Illuminated people of this kind are legion under the Sun-King, a sombre epoch where spirits and spells still have all their powers.  For Simon Morin, the world has known only two religions:  a religion of the Jews, with Moses, a religion of the Christians, with Jesus.  But now a third religion is being announced, that of the Holy Spirit.  The Church, he proclaims, has nothing more to say, and the sacraments, along with laws of morality, have no more significance.  The Holy Spirit is here now, in the person of a few pure people.  And all is pure for the pure;  whatever they do, they commit no sin.  They are the annunciators of absolute liberty under the reign of the Holy Spirit…

And Morin carries his message to servant girls, washerwomen, shop girls, who are quickly won over to his prophecy, for he is a beautiful-looking man, his female assistant, as well as a few young, fresh male adolescents who barely leave him, and his wife, who says that all this will end badly.  In 1646, his pretty female penitents, whom he neglects from time to time, denounce him as being idolatrous.  He is imprisoned and almost immediately released for, with good sense, these Gentlemen of the Official, judge him to be more silly than heretical.  This brief stay in the Bastille builds up his popularity and his exaltation.  In 1647, he publishes Les Pensees de Simon Morin, that he dedicates directly to the King, to exhort him to get rid of the Church and take himself, Simon Morin, as his spiritual advisor…

As he persists and proclaims that he is the new Christ, he is bundled into prison for more than twenty months this time.  Upon leaving, he meets up with a cortege of his faithful followers, his legitimate children and others at their head, followed by a whole collection of washerwomen and maids.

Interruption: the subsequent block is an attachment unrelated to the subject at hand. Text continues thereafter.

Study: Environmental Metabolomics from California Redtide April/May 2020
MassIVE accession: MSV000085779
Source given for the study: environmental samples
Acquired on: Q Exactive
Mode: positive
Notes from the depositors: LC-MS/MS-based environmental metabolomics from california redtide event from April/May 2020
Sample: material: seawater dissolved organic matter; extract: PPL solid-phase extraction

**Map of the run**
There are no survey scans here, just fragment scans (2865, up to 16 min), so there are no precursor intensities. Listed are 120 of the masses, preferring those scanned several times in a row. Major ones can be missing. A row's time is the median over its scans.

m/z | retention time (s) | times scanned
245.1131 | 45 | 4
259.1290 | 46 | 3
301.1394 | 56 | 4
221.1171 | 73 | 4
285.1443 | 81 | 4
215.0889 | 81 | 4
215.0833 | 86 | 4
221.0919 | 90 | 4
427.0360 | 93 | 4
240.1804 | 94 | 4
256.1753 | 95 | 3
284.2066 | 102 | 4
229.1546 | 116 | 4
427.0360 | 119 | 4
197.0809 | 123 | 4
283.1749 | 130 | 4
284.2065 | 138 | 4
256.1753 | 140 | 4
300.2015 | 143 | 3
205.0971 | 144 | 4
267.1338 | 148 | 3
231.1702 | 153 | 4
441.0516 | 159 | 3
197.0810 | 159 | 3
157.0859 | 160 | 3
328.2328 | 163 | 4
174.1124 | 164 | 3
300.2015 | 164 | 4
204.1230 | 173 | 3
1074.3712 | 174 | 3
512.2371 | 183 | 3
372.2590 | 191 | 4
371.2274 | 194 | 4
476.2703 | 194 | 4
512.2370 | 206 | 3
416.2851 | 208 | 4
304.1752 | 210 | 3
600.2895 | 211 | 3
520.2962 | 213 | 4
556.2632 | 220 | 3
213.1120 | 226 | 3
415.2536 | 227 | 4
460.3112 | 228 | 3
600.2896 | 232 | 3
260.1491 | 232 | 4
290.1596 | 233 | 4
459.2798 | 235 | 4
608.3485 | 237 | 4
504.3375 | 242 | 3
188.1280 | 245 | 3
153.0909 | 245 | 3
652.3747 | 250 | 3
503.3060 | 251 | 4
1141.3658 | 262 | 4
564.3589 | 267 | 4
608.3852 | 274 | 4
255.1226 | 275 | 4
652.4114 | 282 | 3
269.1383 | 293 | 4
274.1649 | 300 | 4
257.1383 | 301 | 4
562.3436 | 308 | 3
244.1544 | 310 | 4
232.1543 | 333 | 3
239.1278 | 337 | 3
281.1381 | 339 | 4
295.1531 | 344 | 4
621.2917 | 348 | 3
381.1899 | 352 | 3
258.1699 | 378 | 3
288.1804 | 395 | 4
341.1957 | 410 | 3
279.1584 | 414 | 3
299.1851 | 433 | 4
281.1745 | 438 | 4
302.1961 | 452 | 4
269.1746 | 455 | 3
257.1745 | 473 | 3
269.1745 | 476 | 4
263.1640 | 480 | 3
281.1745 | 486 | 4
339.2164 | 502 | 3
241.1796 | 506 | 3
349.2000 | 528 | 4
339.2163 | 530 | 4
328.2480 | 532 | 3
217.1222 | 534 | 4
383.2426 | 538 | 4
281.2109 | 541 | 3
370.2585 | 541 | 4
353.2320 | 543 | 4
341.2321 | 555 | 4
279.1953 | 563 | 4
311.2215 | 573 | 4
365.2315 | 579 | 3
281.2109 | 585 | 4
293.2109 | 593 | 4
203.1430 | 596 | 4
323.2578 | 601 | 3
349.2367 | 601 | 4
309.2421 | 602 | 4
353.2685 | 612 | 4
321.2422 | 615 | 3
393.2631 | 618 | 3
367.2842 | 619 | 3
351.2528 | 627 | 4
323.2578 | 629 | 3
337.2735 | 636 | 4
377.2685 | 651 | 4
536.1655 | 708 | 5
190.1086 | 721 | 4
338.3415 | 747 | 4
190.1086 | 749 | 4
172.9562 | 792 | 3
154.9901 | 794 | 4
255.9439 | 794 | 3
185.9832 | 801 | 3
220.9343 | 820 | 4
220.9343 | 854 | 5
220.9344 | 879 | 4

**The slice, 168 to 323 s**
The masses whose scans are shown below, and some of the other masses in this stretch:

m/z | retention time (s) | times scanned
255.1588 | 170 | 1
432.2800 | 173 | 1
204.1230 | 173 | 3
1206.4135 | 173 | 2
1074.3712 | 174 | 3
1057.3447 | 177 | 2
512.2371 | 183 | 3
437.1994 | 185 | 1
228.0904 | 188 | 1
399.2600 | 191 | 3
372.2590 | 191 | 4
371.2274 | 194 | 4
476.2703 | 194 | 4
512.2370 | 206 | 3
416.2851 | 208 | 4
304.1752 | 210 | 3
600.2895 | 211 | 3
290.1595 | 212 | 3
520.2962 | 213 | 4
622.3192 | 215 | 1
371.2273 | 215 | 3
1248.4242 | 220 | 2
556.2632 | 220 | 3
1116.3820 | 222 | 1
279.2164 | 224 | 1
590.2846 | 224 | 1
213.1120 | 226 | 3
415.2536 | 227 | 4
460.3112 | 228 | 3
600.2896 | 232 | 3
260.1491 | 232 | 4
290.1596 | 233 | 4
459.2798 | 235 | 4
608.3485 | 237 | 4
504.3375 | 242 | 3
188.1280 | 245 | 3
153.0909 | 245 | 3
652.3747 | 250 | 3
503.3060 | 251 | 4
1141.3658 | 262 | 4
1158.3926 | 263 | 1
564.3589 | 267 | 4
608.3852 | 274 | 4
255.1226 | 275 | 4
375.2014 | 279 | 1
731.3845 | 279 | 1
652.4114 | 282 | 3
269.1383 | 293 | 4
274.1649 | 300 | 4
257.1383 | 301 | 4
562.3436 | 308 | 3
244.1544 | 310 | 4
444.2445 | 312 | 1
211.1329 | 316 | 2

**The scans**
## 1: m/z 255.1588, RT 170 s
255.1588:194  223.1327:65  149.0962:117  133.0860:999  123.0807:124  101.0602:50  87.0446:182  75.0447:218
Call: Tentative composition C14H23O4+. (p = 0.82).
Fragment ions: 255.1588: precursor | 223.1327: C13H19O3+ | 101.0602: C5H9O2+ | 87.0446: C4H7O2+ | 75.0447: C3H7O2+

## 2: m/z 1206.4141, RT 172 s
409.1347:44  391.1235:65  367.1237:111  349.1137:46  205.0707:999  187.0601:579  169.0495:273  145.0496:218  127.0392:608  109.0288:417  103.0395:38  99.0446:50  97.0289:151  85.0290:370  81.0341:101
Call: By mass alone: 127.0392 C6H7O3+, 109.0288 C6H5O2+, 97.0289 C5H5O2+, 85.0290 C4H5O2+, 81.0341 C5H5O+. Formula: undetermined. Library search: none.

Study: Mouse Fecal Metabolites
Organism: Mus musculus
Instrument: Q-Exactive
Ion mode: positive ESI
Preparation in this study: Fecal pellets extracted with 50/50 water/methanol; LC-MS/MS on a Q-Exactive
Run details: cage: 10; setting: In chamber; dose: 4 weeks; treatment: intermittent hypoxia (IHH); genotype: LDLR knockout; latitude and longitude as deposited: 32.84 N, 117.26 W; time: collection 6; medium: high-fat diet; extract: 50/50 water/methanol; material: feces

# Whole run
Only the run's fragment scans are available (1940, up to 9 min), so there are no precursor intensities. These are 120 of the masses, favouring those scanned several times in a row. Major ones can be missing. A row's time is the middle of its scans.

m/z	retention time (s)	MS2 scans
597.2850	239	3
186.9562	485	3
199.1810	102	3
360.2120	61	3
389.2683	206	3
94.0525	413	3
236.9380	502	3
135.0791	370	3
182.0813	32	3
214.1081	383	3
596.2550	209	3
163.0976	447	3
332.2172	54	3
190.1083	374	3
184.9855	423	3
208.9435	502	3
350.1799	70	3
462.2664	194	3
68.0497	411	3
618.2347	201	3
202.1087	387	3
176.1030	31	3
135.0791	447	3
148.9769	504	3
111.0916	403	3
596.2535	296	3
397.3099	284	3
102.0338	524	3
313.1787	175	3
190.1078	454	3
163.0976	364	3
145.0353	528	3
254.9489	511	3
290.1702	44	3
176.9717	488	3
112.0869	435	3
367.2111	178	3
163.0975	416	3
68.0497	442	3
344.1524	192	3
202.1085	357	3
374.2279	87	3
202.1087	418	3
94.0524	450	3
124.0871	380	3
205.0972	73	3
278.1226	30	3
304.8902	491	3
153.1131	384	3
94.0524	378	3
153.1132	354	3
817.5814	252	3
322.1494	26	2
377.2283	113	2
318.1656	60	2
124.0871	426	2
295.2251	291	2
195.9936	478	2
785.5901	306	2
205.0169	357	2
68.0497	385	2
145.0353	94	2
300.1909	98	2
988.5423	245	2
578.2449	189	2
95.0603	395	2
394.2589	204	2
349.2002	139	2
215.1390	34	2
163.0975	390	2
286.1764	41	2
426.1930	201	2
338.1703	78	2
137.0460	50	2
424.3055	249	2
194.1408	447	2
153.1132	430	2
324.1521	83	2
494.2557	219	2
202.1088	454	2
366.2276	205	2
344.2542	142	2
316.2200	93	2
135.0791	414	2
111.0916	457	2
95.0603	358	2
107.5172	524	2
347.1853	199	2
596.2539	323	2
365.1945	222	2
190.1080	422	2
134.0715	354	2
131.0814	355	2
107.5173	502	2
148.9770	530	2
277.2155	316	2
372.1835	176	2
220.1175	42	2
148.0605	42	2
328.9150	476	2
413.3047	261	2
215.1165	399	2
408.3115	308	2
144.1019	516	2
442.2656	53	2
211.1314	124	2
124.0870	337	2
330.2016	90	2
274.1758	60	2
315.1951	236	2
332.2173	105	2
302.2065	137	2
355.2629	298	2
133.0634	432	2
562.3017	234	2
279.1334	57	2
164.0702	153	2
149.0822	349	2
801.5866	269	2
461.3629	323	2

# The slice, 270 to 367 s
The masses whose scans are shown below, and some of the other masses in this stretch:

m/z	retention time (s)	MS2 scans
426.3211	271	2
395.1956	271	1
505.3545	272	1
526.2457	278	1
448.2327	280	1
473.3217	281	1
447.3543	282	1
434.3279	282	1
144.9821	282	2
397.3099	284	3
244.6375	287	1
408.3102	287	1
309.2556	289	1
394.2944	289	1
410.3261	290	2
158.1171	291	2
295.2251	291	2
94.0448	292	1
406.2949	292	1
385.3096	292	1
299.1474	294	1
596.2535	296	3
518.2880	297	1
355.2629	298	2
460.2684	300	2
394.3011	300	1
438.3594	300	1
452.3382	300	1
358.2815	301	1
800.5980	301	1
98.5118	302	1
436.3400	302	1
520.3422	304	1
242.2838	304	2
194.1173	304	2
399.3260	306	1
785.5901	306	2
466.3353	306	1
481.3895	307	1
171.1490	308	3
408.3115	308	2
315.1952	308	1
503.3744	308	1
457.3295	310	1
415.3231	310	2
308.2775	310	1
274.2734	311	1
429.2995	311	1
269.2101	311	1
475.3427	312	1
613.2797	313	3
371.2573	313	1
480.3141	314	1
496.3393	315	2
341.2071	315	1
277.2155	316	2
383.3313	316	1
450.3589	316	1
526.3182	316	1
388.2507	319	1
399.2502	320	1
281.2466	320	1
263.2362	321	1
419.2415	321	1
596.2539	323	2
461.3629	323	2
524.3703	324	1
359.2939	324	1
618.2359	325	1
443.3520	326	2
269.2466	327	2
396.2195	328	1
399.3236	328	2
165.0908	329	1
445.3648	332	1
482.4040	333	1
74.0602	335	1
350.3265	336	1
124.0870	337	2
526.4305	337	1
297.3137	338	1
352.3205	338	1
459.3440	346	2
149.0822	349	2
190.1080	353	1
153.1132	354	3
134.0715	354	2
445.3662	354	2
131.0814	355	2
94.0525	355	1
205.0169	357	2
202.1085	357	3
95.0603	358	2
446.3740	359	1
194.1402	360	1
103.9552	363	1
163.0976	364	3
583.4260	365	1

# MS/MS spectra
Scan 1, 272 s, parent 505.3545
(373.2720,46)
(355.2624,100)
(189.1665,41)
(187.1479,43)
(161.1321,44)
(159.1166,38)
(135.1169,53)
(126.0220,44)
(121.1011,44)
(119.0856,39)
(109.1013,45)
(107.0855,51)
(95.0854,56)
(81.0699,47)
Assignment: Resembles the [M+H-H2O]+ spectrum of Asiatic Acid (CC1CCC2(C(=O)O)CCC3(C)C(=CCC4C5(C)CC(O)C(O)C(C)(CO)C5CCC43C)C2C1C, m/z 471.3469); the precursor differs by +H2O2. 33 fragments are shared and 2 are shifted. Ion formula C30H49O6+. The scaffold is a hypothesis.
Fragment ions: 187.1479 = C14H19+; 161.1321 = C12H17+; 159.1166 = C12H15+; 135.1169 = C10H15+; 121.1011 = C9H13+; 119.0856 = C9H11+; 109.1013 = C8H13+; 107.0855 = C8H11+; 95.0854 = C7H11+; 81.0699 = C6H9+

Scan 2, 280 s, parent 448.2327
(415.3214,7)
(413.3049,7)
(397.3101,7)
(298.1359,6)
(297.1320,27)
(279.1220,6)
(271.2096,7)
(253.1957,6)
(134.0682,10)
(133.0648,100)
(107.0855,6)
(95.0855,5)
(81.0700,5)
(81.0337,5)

After a short time of silence, he again says directly to the people of the City, that he is the messiah and the saviour of France.  This time, the ecclesiastical judge gets really upset.  Imprisoned for a third time, he is threatened with torture and even worse.  When he is presented with the brodequins and the red-hot pincers, he weakens and signs an abjuration in which he recognizes all his errors and swears that he will no longer prophesy…

A few years pass by, and one beautiful day our augure is again found perched on the grilles of the Louvre.  He wants to put into the King’s own hands, his most recent work, which he has modestly entitled Temoignage du Second Avenement du fils de l’Homme.  He is of course arrested, but, and here the justice of the Ancien Regime shows itself in an inhabitual light, the tribunal only sees in him an obstinate demented man and has him released.  But all these scandals have earned him disciples that are more and more numerous.  His wife keeps telling him that he is going to end by the hand of Charlot (the Paris executioner) he answers with outstretched arms and eyes raised to the sky:

“Gabriel and his celestial militia will come to deliver me!…

To be continued.